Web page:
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Septic Safe Plants for Your Yard

Septic safe Flowers

Let’s be honest—that random patch in your yard covering your septic tank can be a bit of an eyesore. It’s important to keep your leach field clear so nothing compromises your septic system, but that doesn’t mean it has to be a blank patch of dead grass in the middle of your yard. Here are some septic-safe plants and how to practice safe landscaping around your septic tank.

Traits of Leach Field Friendly Plants

While it may seem risky to plant anything near your field, it can have several benefits. Bare soil or gravel isn’t the best cover for your field. It can’t handle storm runoff, frozen precipitation, or high winds—or protect your field from erosion and excess water. Plants keep the soil in place and absorb excess water to lessen flooding risks.

However, the biggest concern with planting anything on or around your leach field is the presence of roots. The last thing you want to do is remove roots from a septic tank—this usually involves broken pipes and a busted tank.

Since you don’t want too much water on top of your septic tank, drought-tolerant plants are better since they can survive with little irrigation. Water-loving plants will suck out any moisture in the soil, shifting the earth around the tank. Also, check the pH levels of your soil around the tank—cleaning products that wash into your tank will likely raise the salt levels in the soil. Plants that don’t do well with high salt levels won’t last.

Growing tall grass, weeds, and other shallow-rooted plants above your septic drain field, on the other hand, can be quite beneficial. Soft, non-woody plants help contain the moisture around the septic field, while the tender plants allow easy access to components of your septic system. Your best bet is to go with herbaceous plants. These are shallow-rooted, flowering annuals and perennials such as:

  • Tall fescue

  • Bee balm

  • Big bluestem

  • Hollyhock

  • Wild violet

  • Iris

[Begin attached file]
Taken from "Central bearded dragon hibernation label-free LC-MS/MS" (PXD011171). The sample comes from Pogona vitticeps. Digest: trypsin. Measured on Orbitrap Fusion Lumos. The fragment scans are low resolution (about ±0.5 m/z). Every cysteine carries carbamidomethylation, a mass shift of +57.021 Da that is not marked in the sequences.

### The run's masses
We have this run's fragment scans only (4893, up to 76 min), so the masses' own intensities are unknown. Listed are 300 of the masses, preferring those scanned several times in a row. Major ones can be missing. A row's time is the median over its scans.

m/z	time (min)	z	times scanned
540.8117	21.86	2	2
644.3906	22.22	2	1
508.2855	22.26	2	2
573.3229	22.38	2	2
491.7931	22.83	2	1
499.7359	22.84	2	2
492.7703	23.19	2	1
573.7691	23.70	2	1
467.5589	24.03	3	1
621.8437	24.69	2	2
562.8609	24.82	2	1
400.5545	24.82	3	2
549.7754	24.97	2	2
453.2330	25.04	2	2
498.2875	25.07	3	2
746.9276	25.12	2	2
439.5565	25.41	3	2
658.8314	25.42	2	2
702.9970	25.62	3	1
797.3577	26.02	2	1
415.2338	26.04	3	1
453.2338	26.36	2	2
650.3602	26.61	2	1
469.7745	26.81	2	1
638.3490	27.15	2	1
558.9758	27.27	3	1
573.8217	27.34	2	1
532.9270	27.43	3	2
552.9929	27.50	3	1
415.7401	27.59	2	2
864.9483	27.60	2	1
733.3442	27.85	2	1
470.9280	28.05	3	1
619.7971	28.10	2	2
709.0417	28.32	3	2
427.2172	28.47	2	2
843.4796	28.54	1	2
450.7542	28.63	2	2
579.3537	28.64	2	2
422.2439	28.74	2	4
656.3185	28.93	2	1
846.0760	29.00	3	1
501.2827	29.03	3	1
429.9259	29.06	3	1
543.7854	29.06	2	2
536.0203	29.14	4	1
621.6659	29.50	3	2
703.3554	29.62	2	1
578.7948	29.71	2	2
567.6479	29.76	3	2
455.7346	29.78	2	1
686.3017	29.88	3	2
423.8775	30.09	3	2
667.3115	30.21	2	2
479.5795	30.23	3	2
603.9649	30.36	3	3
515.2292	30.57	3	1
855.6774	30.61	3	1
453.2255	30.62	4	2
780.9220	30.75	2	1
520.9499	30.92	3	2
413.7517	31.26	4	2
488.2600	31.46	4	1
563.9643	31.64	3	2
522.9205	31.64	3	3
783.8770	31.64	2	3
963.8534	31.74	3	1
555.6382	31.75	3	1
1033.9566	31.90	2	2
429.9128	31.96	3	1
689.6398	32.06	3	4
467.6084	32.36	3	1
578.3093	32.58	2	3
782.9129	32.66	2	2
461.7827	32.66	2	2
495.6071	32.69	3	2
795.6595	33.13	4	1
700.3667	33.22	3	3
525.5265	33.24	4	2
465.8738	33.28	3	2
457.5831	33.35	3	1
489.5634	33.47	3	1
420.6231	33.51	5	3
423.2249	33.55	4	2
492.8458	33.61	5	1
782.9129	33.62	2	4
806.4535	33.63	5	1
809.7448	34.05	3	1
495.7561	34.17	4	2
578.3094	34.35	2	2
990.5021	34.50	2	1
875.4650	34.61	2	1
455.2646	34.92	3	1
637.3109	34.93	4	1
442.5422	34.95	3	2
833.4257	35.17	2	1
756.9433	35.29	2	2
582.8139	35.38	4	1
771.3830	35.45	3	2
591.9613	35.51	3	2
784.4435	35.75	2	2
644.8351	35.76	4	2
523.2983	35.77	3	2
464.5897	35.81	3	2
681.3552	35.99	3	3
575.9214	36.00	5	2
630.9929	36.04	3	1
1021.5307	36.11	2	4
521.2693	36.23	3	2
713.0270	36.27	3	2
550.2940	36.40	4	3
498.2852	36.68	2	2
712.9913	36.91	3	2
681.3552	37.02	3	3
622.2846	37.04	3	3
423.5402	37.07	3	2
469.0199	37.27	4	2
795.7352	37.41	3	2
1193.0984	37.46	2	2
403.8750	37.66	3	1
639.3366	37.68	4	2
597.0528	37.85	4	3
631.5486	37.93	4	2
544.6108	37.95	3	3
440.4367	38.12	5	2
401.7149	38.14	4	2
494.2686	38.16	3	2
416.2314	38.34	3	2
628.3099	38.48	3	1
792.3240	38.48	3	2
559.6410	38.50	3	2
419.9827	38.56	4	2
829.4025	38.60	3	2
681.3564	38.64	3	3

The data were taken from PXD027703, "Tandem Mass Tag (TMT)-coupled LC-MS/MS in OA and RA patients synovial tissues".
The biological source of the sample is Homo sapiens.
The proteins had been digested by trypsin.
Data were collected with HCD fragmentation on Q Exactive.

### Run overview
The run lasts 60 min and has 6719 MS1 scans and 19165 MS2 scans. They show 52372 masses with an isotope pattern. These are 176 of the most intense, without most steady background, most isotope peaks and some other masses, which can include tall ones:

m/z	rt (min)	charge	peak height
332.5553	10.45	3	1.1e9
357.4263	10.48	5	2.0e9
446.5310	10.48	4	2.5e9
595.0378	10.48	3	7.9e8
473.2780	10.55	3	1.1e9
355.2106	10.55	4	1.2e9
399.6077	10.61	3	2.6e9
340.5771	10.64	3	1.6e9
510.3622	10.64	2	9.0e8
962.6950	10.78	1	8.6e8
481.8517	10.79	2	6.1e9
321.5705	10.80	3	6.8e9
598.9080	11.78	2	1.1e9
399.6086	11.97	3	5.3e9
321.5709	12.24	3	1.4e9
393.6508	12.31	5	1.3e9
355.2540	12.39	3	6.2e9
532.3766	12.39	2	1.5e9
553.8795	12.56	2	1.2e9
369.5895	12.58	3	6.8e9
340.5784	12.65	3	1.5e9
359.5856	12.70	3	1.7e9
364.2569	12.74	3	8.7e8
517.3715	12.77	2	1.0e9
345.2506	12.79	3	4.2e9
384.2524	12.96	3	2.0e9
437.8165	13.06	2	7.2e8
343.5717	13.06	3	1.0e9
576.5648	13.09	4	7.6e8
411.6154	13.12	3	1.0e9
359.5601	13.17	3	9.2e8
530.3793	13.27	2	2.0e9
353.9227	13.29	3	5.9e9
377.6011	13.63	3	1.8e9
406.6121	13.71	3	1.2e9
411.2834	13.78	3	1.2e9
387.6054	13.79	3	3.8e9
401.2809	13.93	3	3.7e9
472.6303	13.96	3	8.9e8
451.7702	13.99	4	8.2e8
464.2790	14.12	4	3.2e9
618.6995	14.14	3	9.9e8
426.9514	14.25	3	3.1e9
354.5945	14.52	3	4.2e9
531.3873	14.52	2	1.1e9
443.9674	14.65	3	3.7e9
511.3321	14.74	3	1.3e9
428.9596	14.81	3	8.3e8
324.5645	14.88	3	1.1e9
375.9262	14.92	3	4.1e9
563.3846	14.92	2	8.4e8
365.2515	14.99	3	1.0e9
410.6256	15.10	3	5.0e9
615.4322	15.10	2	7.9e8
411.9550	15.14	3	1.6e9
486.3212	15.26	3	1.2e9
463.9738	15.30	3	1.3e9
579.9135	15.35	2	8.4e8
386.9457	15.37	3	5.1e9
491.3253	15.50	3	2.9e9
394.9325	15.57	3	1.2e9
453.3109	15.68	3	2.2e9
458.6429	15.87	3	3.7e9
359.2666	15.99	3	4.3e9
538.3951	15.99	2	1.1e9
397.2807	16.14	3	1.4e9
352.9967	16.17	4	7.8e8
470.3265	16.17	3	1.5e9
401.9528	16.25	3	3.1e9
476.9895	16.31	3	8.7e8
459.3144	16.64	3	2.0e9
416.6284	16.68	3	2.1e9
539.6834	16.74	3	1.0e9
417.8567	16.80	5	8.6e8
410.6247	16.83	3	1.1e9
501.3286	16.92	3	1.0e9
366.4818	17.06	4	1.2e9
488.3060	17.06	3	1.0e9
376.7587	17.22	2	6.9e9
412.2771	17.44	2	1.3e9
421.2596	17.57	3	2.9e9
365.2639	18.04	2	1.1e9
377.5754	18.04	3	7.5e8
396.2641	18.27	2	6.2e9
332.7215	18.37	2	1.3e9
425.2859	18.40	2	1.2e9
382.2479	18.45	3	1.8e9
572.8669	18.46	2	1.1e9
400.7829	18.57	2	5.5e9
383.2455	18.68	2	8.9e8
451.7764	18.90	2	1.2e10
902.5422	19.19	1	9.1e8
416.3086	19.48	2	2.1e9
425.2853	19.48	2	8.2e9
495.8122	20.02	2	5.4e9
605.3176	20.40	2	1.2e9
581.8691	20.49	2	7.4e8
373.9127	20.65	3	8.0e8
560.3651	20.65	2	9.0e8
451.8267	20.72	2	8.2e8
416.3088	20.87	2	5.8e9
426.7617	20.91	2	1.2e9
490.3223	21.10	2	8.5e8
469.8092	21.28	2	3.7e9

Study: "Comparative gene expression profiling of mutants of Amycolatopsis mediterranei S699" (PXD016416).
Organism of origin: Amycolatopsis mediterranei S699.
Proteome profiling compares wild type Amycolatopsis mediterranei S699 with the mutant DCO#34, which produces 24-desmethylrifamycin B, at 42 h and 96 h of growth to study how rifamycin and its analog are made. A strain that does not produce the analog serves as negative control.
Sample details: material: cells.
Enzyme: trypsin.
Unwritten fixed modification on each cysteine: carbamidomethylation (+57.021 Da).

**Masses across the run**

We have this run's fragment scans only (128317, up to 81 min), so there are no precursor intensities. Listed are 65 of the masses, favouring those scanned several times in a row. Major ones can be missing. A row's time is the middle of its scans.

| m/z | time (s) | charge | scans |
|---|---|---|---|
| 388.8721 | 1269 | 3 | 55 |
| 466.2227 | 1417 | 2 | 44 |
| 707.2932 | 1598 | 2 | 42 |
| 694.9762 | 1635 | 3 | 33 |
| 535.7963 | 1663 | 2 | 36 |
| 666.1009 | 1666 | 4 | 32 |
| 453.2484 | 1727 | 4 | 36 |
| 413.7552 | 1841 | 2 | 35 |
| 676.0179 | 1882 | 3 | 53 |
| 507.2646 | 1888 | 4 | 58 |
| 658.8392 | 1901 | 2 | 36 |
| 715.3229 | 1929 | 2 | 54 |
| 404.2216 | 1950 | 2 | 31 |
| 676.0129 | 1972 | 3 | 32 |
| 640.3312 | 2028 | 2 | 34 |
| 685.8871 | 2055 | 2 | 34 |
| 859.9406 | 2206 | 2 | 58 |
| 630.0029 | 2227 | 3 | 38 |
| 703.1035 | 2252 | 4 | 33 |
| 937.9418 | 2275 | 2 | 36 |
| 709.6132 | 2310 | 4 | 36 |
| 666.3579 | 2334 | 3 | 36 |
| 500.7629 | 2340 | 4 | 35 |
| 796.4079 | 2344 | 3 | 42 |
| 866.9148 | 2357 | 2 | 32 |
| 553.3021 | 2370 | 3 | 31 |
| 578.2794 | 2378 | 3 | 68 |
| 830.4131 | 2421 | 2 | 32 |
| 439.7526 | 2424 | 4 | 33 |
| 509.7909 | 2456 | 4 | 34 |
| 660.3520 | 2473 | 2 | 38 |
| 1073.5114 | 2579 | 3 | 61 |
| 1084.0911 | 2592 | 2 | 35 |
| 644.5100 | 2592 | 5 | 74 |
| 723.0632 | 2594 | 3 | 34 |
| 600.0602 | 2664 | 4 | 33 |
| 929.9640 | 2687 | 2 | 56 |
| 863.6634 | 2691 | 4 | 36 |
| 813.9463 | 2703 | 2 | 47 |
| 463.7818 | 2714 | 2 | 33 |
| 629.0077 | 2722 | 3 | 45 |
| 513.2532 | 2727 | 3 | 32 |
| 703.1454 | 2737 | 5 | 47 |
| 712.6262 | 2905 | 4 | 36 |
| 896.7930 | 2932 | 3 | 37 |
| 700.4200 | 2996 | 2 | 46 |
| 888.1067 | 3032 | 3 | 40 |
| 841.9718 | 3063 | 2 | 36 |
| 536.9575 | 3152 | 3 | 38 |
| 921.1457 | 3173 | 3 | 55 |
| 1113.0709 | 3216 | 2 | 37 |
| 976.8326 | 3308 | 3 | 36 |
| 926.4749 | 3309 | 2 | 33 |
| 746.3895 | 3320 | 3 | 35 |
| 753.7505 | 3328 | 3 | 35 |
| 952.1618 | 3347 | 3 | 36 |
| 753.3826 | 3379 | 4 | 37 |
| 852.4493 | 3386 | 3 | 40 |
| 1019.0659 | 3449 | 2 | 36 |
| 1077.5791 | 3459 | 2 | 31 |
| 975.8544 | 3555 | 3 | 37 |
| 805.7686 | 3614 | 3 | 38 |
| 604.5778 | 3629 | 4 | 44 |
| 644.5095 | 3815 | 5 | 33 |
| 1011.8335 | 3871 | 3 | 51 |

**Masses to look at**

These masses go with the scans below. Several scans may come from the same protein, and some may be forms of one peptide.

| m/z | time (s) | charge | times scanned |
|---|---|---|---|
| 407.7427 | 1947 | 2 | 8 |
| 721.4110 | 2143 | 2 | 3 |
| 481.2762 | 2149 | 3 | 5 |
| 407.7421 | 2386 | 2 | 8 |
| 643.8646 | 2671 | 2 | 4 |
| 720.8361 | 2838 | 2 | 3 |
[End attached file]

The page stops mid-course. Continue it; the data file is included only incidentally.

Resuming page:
• Tulip

  • Daffodil

  • And more!

Are Shrubs or Trees Safe to Plant Near My Septic System?

The short answer is no. Most trees are “woody plants,” meaning they have woody stems and extensive root systems that will grow several feet beyond the trees’ canopy. Pussy willows, japanese willows, aspen trees, lombardy poplar, birch trees, and others are some of the worst, as their roots can grow over 100 feet long under ground. If you have any of these trees near your septic system, you may want to remove them professionally—or expect damages to your system in the future.

There aren’t many shrubs safe to plant near septic systems either sadly, for many of the same reasons. However, if your heart is set on having some shrubs on your lawn, there are a few shrubs with less aggressive roots that may be a good fit. Boxwoods, hollies, or arborvitae planted towards the drier ends of the drain lines are less risky. Just remember to keep them 10-20 feet away from your tank.

Tips for Landscaping Near/Over a Septic Tank

  1. As mentioned, try not to put anything with deep roots near the tank.

  2. Install root barriers. These can be made of a variety of materials, such as geotextiles or simple wood planks. But they need to be at least two feet deep and five feet or more from the drain line.

  3. Don’t try to grow vegetables anywhere near or on your leach field. There’s no way to ensure that all the contaminants from the system filter completely out before they reach the soil around the field. Planting vegetables nearby could result in contamination—and then these contaminants could enter your body through the crops. If any wild edible plants grow near your field—such as mint, mushrooms, or culinary herbs—avoid eating these as well.

  4. Careful when touching anything growing near the drain field. Always wear gloves when handling the plants and wash your hands thoroughly afterwards. Resist the urge to bring in nice plants or flowers that grow from your field, as they could contain contaminants from the soil.

  5. Measure the effluent (the pH) of your soil before you plant so you know if it will affect the growing conditions.

  6. Try not to put too many plants directly on top of the septic tank—especially not raised garden beds. The added weight and soil depths of the beds can inhibit evaporation, which will limit your systems’ efficiency.

Get an Expert Opinion from Wind River Environmental

If you aren’t 100% sure what plants are safe to put near or on your septic tank, or you’re concerned that already-existing plants could pose a threat to your system, contact us at Wind River Environmental. Our team consists of leading industry professionals who will know exactly how to answer your questions and advise you on the best drain field landscaping or septic system repairs. Get in touch with us to learn more.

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